Spoiler alert: these reviews reveal plot twists.
Lovebirds Mickey and Mallory Knox go on a three-week, 52-victim killing spree…
What does QT do? Tarantino’s draft of Natural Born Killers, based on an earlier script by his pal Roger Avary, ended up in the hands of director Oliver Stone. Stone heavily rewrote it with colleagues David Veloz and Richard Rutowski, leaving Quentin with just a ‘Story by’ credit. Tarantino wasn’t involved during production.
* Mickey Knox (Woody Harrelson) and Mallory Wilson Knox (Juliette Lewis) are the couple at the heart of the story. They meet when he shows up at her house delivering meat, and they soon kill her parents and go on the run. They become media darlings, though Mickey is disappointed that the TV show covering them gets lower ratings than a Charles Manson special. As with True Romance, this film is about a couple who are so in love they don’t care about anyone else. But unlike Clarence and Alabama, Mickey and Mallory are total wackos. Harrelson and Lewis certainly don’t hold back in their performances.
* Ed Wilson (Roger Dangerfield) and Mrs Wilson (Edie McClurg) are Mallory’s parents, who we see in a sequence presented as a 1960s-style studio sitcom. Ed is a slobbering monster who abuses Mallory, and her brother, Kevin (Ross Malinger), is actually her son. Mrs Wilson is played by Grace from Ferris Bueller’s Day Off.
* Wayne Gale (Robert Downey Jr) is a TV journalist on a current-affairs show called American Maniacs (‘Hosted by Wayne Gale, written by Wayne Gale, produced and directed by Wayne Gale’). It sensationalises Mickey and Mallory’s crimes and features staged reconstructions of them killing people. Gale has a mullet and possibly an Australian accent (it’s very hard to tell).
* Detective Jack Scagnetti (Tom Sizemore) is the corrupt, prostituting-killing cop on the trail of the Knoxes. After he catches them he writes a book about it.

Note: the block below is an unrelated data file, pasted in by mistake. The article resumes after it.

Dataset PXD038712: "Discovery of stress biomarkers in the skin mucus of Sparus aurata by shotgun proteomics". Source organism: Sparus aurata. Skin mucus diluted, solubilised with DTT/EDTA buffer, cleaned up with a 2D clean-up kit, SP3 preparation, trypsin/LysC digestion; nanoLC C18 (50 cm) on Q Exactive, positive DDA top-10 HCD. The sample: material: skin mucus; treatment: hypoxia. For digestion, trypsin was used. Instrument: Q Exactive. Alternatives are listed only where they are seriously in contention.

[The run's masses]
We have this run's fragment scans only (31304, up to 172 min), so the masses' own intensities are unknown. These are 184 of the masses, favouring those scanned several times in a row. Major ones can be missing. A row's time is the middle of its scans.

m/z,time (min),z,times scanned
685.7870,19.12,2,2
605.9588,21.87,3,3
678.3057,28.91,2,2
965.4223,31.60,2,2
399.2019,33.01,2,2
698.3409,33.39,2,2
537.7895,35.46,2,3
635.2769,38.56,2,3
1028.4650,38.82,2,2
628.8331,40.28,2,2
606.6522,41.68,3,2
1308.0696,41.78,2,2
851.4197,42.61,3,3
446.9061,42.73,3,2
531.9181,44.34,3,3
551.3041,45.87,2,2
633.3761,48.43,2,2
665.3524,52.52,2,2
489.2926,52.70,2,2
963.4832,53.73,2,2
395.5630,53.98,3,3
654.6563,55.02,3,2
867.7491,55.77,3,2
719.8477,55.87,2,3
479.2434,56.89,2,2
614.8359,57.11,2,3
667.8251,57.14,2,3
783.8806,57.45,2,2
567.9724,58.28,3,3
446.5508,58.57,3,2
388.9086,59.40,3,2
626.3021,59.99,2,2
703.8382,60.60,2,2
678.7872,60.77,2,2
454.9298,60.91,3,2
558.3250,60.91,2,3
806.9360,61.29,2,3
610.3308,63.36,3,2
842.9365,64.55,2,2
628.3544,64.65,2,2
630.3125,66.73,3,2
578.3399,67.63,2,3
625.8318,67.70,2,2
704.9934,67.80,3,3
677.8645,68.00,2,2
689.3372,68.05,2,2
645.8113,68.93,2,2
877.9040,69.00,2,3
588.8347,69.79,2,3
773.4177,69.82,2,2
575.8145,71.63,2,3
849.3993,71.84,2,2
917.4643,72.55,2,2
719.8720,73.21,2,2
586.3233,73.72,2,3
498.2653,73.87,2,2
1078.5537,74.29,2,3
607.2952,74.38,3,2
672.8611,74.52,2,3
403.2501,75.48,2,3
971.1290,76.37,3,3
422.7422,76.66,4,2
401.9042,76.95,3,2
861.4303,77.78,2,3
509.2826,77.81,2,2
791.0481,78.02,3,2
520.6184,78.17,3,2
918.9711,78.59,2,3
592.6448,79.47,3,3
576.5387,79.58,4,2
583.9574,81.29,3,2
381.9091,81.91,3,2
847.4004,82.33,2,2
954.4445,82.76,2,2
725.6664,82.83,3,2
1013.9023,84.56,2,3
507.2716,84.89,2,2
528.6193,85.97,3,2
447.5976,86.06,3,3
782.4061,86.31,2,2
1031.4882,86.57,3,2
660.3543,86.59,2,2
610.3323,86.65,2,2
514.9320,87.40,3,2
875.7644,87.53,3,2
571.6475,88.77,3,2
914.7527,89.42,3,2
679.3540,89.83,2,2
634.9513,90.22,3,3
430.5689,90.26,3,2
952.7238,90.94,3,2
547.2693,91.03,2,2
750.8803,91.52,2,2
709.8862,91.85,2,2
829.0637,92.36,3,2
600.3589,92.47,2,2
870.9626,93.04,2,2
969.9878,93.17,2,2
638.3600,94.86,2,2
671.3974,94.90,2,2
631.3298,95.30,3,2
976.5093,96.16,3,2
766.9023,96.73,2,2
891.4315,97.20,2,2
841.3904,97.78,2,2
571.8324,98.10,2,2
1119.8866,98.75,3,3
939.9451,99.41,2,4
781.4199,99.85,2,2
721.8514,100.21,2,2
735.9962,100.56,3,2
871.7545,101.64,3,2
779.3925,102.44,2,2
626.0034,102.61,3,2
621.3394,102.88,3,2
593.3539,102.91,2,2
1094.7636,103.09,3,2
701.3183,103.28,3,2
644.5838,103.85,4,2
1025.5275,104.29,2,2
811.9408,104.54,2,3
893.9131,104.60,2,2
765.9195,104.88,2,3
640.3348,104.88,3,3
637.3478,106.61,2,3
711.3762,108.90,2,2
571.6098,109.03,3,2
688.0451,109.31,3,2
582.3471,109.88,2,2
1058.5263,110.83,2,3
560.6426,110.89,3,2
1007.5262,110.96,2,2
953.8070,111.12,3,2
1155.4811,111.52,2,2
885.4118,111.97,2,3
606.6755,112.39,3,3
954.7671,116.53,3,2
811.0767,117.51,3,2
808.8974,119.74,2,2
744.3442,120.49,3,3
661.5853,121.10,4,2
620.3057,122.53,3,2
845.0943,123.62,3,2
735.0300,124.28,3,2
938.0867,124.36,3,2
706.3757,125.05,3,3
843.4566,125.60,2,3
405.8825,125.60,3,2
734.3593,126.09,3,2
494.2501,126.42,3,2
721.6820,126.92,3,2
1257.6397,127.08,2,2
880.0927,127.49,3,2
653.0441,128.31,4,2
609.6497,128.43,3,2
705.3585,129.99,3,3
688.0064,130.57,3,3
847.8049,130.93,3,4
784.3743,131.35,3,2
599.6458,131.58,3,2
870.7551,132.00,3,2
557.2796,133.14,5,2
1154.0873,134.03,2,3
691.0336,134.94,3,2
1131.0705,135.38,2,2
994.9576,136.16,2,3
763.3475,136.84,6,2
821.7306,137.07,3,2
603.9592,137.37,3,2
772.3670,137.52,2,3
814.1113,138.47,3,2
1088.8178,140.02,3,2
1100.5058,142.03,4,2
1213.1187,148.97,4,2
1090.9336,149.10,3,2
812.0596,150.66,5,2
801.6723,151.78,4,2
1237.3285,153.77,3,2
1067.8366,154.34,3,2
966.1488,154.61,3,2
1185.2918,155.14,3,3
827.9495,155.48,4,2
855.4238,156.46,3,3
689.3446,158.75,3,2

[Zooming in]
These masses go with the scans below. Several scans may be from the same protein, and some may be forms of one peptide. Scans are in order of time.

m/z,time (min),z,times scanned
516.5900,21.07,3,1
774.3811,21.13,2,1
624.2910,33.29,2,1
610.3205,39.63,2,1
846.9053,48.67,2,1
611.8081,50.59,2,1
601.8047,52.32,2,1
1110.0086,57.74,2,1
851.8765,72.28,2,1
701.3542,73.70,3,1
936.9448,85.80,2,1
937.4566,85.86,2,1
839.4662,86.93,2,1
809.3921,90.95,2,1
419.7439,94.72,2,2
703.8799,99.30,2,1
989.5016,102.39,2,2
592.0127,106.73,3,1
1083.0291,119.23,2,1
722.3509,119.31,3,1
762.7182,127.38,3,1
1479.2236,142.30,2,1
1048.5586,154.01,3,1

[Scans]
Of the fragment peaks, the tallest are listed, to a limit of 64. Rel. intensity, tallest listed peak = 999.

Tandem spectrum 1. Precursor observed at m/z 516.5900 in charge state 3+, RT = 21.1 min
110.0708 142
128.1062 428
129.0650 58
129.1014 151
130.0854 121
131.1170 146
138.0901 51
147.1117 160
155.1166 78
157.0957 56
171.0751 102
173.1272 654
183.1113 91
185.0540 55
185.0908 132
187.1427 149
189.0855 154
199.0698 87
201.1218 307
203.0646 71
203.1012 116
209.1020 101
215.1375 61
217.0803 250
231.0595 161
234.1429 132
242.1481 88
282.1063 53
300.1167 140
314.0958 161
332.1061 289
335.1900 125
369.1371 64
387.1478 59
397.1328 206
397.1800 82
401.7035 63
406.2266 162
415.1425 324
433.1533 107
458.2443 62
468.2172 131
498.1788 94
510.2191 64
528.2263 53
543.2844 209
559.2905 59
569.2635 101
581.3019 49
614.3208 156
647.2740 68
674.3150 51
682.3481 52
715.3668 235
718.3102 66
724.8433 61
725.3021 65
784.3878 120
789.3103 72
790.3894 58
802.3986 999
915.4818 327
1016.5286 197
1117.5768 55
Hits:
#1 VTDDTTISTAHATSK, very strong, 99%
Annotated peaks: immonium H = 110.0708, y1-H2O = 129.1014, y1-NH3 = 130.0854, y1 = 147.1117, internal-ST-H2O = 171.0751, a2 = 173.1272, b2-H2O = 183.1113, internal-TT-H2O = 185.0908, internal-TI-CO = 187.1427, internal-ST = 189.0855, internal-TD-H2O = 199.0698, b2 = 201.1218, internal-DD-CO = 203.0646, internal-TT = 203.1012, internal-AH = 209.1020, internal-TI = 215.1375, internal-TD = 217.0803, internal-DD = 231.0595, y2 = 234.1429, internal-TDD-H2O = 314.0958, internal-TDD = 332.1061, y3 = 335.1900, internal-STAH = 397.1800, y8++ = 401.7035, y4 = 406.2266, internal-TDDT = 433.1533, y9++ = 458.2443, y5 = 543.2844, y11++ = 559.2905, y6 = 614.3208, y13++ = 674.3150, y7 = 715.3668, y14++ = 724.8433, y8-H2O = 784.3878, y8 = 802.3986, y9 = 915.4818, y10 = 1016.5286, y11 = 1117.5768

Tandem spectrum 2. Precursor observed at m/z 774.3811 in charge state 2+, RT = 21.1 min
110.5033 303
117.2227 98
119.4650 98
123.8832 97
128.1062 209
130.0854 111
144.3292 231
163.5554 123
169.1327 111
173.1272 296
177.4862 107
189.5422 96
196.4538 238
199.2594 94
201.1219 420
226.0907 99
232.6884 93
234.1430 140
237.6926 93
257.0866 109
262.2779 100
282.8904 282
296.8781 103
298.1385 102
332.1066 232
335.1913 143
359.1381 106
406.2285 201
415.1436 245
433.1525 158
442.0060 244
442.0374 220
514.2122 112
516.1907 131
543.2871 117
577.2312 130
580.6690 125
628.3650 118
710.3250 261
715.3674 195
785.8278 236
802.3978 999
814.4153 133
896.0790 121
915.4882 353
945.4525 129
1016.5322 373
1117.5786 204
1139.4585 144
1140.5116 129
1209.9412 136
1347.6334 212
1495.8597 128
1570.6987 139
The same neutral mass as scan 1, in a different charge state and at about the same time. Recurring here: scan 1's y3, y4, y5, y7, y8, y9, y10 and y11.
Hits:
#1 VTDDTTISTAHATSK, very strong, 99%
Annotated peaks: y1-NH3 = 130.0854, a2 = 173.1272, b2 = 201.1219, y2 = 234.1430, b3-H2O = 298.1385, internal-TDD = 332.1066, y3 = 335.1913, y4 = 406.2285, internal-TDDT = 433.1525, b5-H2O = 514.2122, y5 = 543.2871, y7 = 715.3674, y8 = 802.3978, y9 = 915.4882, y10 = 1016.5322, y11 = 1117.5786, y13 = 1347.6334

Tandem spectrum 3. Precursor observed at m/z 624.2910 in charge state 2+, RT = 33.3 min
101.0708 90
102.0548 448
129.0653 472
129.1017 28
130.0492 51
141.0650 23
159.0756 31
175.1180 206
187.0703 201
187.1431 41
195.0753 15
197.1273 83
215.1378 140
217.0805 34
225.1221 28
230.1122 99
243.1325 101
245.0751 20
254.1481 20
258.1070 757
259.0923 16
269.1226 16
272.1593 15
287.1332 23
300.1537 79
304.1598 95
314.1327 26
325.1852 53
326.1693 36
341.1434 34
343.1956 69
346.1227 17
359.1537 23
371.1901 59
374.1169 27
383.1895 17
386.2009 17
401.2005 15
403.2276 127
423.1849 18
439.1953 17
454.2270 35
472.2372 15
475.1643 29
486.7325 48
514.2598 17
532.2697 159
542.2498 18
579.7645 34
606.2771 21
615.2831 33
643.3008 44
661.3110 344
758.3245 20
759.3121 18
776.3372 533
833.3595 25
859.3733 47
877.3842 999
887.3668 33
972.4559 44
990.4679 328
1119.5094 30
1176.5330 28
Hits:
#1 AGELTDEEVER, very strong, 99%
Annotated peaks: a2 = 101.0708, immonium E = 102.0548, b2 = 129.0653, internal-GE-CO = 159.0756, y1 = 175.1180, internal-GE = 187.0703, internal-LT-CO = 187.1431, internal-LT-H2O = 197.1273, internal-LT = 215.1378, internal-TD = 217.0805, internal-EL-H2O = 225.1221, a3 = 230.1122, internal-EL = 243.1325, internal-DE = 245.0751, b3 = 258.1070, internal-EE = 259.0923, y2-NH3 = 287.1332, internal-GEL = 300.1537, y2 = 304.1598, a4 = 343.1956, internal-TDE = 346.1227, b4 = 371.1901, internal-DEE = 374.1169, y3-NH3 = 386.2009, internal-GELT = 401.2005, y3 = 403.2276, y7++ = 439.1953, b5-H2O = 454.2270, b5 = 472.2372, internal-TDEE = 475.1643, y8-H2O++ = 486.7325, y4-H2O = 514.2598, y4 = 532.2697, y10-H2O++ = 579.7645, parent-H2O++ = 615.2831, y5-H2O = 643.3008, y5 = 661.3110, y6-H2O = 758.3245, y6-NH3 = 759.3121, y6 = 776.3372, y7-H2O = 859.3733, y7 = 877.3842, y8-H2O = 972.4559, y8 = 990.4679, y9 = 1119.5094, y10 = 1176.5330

* Warden Dwight McClusky (Tommy Lee Jones) runs the prison that features in the film’s third act. He has a 1970s suit and a 1970s tache. Jones hams it up something rotten.
Returning actors: Tom Sizemore had also played a cop in True Romance. Stand-up comedian Steven Wright, who’d voiced K-Billy in Reservoir Dogs, has a small role here as an expert interviewed on Gale’s TV show.
Music: It’s almost non-stop. There are tracks playing for virtually the entire film. Incidental cues tend to be overblown and melodramatic, while the best use of a pre-existing song is Rage Against The Machine’s Bombtrack. A scene is really well timed to its murmuring bass riff.
Time shifts and chapters: We start with Mickey and Mallory already on the rampage – a newspaper headline tells us they’re just killed six teenagers – then 10 minutes into the film we cut back and learn how the couple met and fell in love. Later on, after Mickey and Mallory have been arrested, there’s a jump to a year later.
Connections: According to Tarantino, the cop Jack Scagnetti is meant to be the brother of Mr Blonde’s unseen parole officer in Reservoir Dogs.
Review: Here’s a sample of the cinematic techniques used in this movie – slow motion, sped-up footage, off-kilter camera angles, point-of-view shots, shots played in reverse, black-and-white shots cut into colour scenes, colour-tinted shots, negative images, film scratches, videotape footage, Super-8 footage, 16mm footage, CCTV footage, stock footage, animation, on-screen captions, subtitles projected onto actors’ bodies, clips from commercials, disorientating editing, obvious rear-projection, an entire sequence presented as if from an old studio sitcom (laughter track and all) and segments from a TV news show. It’s *exhausting*. Early on, you subconsciously expect the film to calm down, but it’s constantly gimmicky and tricksy. And with no variety or nuance, it becomes very boring very quickly. The second quarter, in which the Knoxes meet a Native American who gives them hallucinogens, is especially tedious. Yes, there’s satire going on – the journalists are ruthless, the authority figures have no morals, the public is entertained by mass murder, everyone’s a moron – but it’s like a drunk pontificating in a pub. Even if the points are valid, you just want the ranting to stop. Every now and again there are flashes of Tarantino dialogue or wit, but then comes along more ultraviolence, brutality, incest, torture, vulgarity… A mess.
Three prison riots out of 10